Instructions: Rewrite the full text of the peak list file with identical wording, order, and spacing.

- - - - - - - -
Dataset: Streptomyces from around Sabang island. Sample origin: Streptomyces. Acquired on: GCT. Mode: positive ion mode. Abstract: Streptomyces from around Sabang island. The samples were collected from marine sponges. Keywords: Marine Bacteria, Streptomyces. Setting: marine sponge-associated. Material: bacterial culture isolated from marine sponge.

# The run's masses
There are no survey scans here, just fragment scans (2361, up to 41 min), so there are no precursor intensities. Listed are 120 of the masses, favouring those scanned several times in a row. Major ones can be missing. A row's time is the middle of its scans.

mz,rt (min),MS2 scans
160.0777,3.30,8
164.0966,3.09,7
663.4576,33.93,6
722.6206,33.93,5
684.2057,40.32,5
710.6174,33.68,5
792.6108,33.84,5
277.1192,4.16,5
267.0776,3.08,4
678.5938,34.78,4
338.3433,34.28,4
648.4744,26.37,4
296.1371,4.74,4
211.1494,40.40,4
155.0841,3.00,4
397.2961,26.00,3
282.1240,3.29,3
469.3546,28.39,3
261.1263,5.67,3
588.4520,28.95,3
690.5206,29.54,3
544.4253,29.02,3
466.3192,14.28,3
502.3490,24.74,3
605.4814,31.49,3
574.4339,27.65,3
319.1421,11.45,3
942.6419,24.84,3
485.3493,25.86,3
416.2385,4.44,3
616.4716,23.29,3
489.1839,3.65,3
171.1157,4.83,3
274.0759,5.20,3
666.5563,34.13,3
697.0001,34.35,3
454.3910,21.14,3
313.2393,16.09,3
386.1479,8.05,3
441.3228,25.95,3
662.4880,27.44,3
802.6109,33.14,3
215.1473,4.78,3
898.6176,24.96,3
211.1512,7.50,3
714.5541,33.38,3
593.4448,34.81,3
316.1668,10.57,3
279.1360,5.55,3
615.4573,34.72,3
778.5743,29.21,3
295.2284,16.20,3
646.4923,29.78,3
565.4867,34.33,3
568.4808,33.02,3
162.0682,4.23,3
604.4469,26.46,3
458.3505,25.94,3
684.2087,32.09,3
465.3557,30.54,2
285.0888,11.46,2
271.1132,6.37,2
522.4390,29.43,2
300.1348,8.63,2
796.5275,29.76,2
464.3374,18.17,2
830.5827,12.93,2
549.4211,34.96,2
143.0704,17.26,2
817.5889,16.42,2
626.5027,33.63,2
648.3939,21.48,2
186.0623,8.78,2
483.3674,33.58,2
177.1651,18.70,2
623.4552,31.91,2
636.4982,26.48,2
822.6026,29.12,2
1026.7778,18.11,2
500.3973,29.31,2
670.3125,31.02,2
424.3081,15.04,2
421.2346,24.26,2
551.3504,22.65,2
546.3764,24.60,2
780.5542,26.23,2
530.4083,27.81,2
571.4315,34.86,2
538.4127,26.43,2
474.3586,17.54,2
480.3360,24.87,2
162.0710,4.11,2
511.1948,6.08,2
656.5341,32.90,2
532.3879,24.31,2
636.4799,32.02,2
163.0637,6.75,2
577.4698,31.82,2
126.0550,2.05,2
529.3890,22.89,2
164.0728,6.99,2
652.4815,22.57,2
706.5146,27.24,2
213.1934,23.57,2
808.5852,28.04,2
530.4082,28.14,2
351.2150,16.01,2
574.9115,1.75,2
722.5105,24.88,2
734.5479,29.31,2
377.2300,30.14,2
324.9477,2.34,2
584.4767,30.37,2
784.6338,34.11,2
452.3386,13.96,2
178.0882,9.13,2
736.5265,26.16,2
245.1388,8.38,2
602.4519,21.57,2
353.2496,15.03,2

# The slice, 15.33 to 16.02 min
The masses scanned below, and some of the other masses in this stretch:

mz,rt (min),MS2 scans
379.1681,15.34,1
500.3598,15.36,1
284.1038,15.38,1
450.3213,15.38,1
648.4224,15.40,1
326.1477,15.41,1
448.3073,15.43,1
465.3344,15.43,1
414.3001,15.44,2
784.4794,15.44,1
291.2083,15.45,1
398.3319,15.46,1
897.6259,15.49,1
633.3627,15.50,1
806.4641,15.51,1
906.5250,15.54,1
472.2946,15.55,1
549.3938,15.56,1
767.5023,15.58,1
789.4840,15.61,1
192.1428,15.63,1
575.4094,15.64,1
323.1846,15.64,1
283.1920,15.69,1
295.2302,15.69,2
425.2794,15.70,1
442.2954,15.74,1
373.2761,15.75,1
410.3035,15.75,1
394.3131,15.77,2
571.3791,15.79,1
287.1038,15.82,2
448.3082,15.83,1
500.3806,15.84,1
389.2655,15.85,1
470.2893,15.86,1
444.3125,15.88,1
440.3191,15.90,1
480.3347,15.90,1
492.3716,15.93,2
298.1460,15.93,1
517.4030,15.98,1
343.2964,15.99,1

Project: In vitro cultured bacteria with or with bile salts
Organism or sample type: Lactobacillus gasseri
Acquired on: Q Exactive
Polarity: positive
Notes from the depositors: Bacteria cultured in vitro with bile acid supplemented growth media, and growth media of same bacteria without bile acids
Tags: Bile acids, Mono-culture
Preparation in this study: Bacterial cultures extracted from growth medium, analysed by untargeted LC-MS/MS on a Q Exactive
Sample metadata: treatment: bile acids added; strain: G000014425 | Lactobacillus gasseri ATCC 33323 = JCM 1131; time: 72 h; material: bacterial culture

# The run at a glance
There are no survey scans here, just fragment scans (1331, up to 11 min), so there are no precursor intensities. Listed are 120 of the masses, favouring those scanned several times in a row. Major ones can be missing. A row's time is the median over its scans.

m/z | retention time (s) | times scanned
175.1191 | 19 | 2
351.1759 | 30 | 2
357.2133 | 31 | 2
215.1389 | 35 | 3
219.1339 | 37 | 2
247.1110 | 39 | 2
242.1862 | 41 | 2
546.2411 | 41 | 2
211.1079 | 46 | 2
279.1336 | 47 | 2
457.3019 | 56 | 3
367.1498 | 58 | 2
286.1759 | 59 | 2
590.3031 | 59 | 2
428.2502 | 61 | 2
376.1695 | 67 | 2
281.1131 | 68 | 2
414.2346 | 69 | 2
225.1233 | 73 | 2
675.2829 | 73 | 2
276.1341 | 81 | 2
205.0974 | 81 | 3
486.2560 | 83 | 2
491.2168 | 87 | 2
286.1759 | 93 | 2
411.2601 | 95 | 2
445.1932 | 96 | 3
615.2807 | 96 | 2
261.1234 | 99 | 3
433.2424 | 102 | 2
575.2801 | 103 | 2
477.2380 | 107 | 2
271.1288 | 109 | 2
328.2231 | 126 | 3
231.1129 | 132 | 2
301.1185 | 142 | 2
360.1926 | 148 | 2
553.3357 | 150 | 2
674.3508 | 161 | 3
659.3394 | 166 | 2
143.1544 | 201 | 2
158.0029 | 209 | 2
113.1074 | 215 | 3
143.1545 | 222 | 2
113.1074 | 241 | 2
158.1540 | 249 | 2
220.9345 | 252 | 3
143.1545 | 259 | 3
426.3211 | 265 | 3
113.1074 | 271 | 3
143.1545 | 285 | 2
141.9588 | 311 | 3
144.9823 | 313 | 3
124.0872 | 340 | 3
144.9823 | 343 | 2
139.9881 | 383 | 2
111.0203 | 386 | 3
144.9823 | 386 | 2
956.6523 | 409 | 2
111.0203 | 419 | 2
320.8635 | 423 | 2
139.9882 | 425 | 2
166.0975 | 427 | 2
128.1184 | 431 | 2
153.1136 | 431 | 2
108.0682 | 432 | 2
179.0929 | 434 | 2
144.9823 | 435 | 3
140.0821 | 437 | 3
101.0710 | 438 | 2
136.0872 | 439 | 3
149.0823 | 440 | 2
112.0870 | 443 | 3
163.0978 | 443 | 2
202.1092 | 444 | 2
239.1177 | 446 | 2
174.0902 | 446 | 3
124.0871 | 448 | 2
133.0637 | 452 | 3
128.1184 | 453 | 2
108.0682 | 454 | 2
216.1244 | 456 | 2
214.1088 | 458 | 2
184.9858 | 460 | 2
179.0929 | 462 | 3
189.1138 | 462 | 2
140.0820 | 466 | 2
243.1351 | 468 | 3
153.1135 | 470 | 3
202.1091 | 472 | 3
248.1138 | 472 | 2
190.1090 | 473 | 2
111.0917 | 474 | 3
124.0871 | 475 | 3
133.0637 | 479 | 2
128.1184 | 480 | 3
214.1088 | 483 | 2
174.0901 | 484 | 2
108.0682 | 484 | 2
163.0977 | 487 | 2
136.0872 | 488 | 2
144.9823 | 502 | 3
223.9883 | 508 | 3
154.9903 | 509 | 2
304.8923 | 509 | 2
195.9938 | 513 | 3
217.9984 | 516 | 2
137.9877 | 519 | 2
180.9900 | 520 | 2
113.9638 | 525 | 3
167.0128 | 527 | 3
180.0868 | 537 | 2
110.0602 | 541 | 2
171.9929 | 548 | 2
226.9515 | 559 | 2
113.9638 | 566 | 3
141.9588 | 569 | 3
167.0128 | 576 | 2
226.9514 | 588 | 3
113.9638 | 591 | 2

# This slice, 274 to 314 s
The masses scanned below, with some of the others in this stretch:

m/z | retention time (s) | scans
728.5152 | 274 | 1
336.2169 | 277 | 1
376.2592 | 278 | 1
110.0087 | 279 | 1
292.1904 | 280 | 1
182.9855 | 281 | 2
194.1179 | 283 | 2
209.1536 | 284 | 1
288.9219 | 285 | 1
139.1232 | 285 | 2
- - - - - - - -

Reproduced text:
Dataset: Streptomyces from around Sabang island. Sample origin: Streptomyces. Acquired on: GCT. Mode: positive ion mode. Abstract: Streptomyces from around Sabang island. The samples were collected from marine sponges. Keywords: Marine Bacteria, Streptomyces. Setting: marine sponge-associated. Material: bacterial culture isolated from marine sponge.

# The run's masses
There are no survey scans here, just fragment scans (2361, up to 41 min), so there are no precursor intensities. Listed are 120 of the masses, favouring those scanned several times in a row. Major ones can be missing. A row's time is the middle of its scans.

mz,rt (min),MS2 scans
160.0777,3.30,8
164.0966,3.09,7
663.4576,33.93,6
722.6206,33.93,5
684.2057,40.32,5
710.6174,33.68,5
792.6108,33.84,5
277.1192,4.16,5
267.0776,3.08,4
678.5938,34.78,4
338.3433,34.28,4
648.4744,26.37,4
296.1371,4.74,4
211.1494,40.40,4
155.0841,3.00,4
397.2961,26.00,3
282.1240,3.29,3
469.3546,28.39,3
261.1263,5.67,3
588.4520,28.95,3
690.5206,29.54,3
544.4253,29.02,3
466.3192,14.28,3
502.3490,24.74,3
605.4814,31.49,3
574.4339,27.65,3
319.1421,11.45,3
942.6419,24.84,3
485.3493,25.86,3
416.2385,4.44,3
616.4716,23.29,3
489.1839,3.65,3
171.1157,4.83,3
274.0759,5.20,3
666.5563,34.13,3
697.0001,34.35,3
454.3910,21.14,3
313.2393,16.09,3
386.1479,8.05,3
441.3228,25.95,3
662.4880,27.44,3
802.6109,33.14,3
215.1473,4.78,3
898.6176,24.96,3
211.1512,7.50,3
714.5541,33.38,3
593.4448,34.81,3
316.1668,10.57,3
279.1360,5.55,3
615.4573,34.72,3
778.5743,29.21,3
295.2284,16.20,3
646.4923,29.78,3
565.4867,34.33,3
568.4808,33.02,3
162.0682,4.23,3
604.4469,26.46,3
458.3505,25.94,3
684.2087,32.09,3
465.3557,30.54,2
285.0888,11.46,2
271.1132,6.37,2
522.4390,29.43,2
300.1348,8.63,2
796.5275,29.76,2
464.3374,18.17,2
830.5827,12.93,2
549.4211,34.96,2
143.0704,17.26,2
817.5889,16.42,2
626.5027,33.63,2
648.3939,21.48,2
186.0623,8.78,2
483.3674,33.58,2
177.1651,18.70,2
623.4552,31.91,2
636.4982,26.48,2
822.6026,29.12,2
1026.7778,18.11,2
500.3973,29.31,2
670.3125,31.02,2
424.3081,15.04,2
421.2346,24.26,2
551.3504,22.65,2
546.3764,24.60,2
780.5542,26.23,2
530.4083,27.81,2
571.4315,34.86,2
538.4127,26.43,2
474.3586,17.54,2
480.3360,24.87,2
162.0710,4.11,2
511.1948,6.08,2
656.5341,32.90,2
532.3879,24.31,2
636.4799,32.02,2
163.0637,6.75,2
577.4698,31.82,2
126.0550,2.05,2
529.3890,22.89,2
164.0728,6.99,2
652.4815,22.57,2
706.5146,27.24,2
213.1934,23.57,2
808.5852,28.04,2
530.4082,28.14,2
351.2150,16.01,2
574.9115,1.75,2
722.5105,24.88,2
734.5479,29.31,2
377.2300,30.14,2
324.9477,2.34,2
584.4767,30.37,2
784.6338,34.11,2
452.3386,13.96,2
178.0882,9.13,2
736.5265,26.16,2
245.1388,8.38,2
602.4519,21.57,2
353.2496,15.03,2

# The slice, 15.33 to 16.02 min
The masses scanned below, and some of the other masses in this stretch:

mz,rt (min),MS2 scans
379.1681,15.34,1
500.3598,15.36,1
284.1038,15.38,1
450.3213,15.38,1
648.4224,15.40,1
326.1477,15.41,1
448.3073,15.43,1
465.3344,15.43,1
414.3001,15.44,2
784.4794,15.44,1
291.2083,15.45,1
398.3319,15.46,1
897.6259,15.49,1
633.3627,15.50,1
806.4641,15.51,1
906.5250,15.54,1
472.2946,15.55,1
549.3938,15.56,1
767.5023,15.58,1
789.4840,15.61,1
192.1428,15.63,1
575.4094,15.64,1
323.1846,15.64,1
283.1920,15.69,1
295.2302,15.69,2
425.2794,15.70,1
442.2954,15.74,1
373.2761,15.75,1
410.3035,15.75,1
394.3131,15.77,2
571.3791,15.79,1
287.1038,15.82,2
448.3082,15.83,1
500.3806,15.84,1
389.2655,15.85,1
470.2893,15.86,1
444.3125,15.88,1
440.3191,15.90,1
480.3347,15.90,1
492.3716,15.93,2
298.1460,15.93,1
517.4030,15.98,1
343.2964,15.99,1

Project: In vitro cultured bacteria with or with bile salts
Organism or sample type: Lactobacillus gasseri
Acquired on: Q Exactive
Polarity: positive
Notes from the depositors: Bacteria cultured in vitro with bile acid supplemented growth media, and growth media of same bacteria without bile acids
Tags: Bile acids, Mono-culture
Preparation in this study: Bacterial cultures extracted from growth medium, analysed by untargeted LC-MS/MS on a Q Exactive
Sample metadata: treatment: bile acids added; strain: G000014425 | Lactobacillus gasseri ATCC 33323 = JCM 1131; time: 72 h; material: bacterial culture

# The run at a glance
There are no survey scans here, just fragment scans (1331, up to 11 min), so there are no precursor intensities. Listed are 120 of the masses, favouring those scanned several times in a row. Major ones can be missing. A row's time is the median over its scans.

m/z | retention time (s) | times scanned
175.1191 | 19 | 2
351.1759 | 30 | 2
357.2133 | 31 | 2
215.1389 | 35 | 3
219.1339 | 37 | 2
247.1110 | 39 | 2
242.1862 | 41 | 2
546.2411 | 41 | 2
211.1079 | 46 | 2
279.1336 | 47 | 2
457.3019 | 56 | 3
367.1498 | 58 | 2
286.1759 | 59 | 2
590.3031 | 59 | 2
428.2502 | 61 | 2
376.1695 | 67 | 2
281.1131 | 68 | 2
414.2346 | 69 | 2
225.1233 | 73 | 2
675.2829 | 73 | 2
276.1341 | 81 | 2
205.0974 | 81 | 3
486.2560 | 83 | 2
491.2168 | 87 | 2
286.1759 | 93 | 2
411.2601 | 95 | 2
445.1932 | 96 | 3
615.2807 | 96 | 2
261.1234 | 99 | 3
433.2424 | 102 | 2
575.2801 | 103 | 2
477.2380 | 107 | 2
271.1288 | 109 | 2
328.2231 | 126 | 3
231.1129 | 132 | 2
301.1185 | 142 | 2
360.1926 | 148 | 2
553.3357 | 150 | 2
674.3508 | 161 | 3
659.3394 | 166 | 2
143.1544 | 201 | 2
158.0029 | 209 | 2
113.1074 | 215 | 3
143.1545 | 222 | 2
113.1074 | 241 | 2
158.1540 | 249 | 2
220.9345 | 252 | 3
143.1545 | 259 | 3
426.3211 | 265 | 3
113.1074 | 271 | 3
143.1545 | 285 | 2
141.9588 | 311 | 3
144.9823 | 313 | 3
124.0872 | 340 | 3
144.9823 | 343 | 2
139.9881 | 383 | 2
111.0203 | 386 | 3
144.9823 | 386 | 2
956.6523 | 409 | 2
111.0203 | 419 | 2
320.8635 | 423 | 2
139.9882 | 425 | 2
166.0975 | 427 | 2
128.1184 | 431 | 2
153.1136 | 431 | 2
108.0682 | 432 | 2
179.0929 | 434 | 2
144.9823 | 435 | 3
140.0821 | 437 | 3
101.0710 | 438 | 2
136.0872 | 439 | 3
149.0823 | 440 | 2
112.0870 | 443 | 3
163.0978 | 443 | 2
202.1092 | 444 | 2
239.1177 | 446 | 2
174.0902 | 446 | 3
124.0871 | 448 | 2
133.0637 | 452 | 3
128.1184 | 453 | 2
108.0682 | 454 | 2
216.1244 | 456 | 2
214.1088 | 458 | 2
184.9858 | 460 | 2
179.0929 | 462 | 3
189.1138 | 462 | 2
140.0820 | 466 | 2
243.1351 | 468 | 3
153.1135 | 470 | 3
202.1091 | 472 | 3
248.1138 | 472 | 2
190.1090 | 473 | 2
111.0917 | 474 | 3
124.0871 | 475 | 3
133.0637 | 479 | 2
128.1184 | 480 | 3
214.1088 | 483 | 2
174.0901 | 484 | 2
108.0682 | 484 | 2
163.0977 | 487 | 2
136.0872 | 488 | 2
144.9823 | 502 | 3
223.9883 | 508 | 3
154.9903 | 509 | 2
304.8923 | 509 | 2
195.9938 | 513 | 3
217.9984 | 516 | 2
137.9877 | 519 | 2
180.9900 | 520 | 2
113.9638 | 525 | 3
167.0128 | 527 | 3
180.0868 | 537 | 2
110.0602 | 541 | 2
171.9929 | 548 | 2
226.9515 | 559 | 2
113.9638 | 566 | 3
141.9588 | 569 | 3
167.0128 | 576 | 2
226.9514 | 588 | 3
113.9638 | 591 | 2

# This slice, 274 to 314 s
The masses scanned below, with some of the others in this stretch:

m/z | retention time (s) | scans
728.5152 | 274 | 1
336.2169 | 277 | 1
376.2592 | 278 | 1
110.0087 | 279 | 1
292.1904 | 280 | 1
182.9855 | 281 | 2
194.1179 | 283 | 2
209.1536 | 284 | 1
288.9219 | 285 | 1
139.1232 | 285 | 2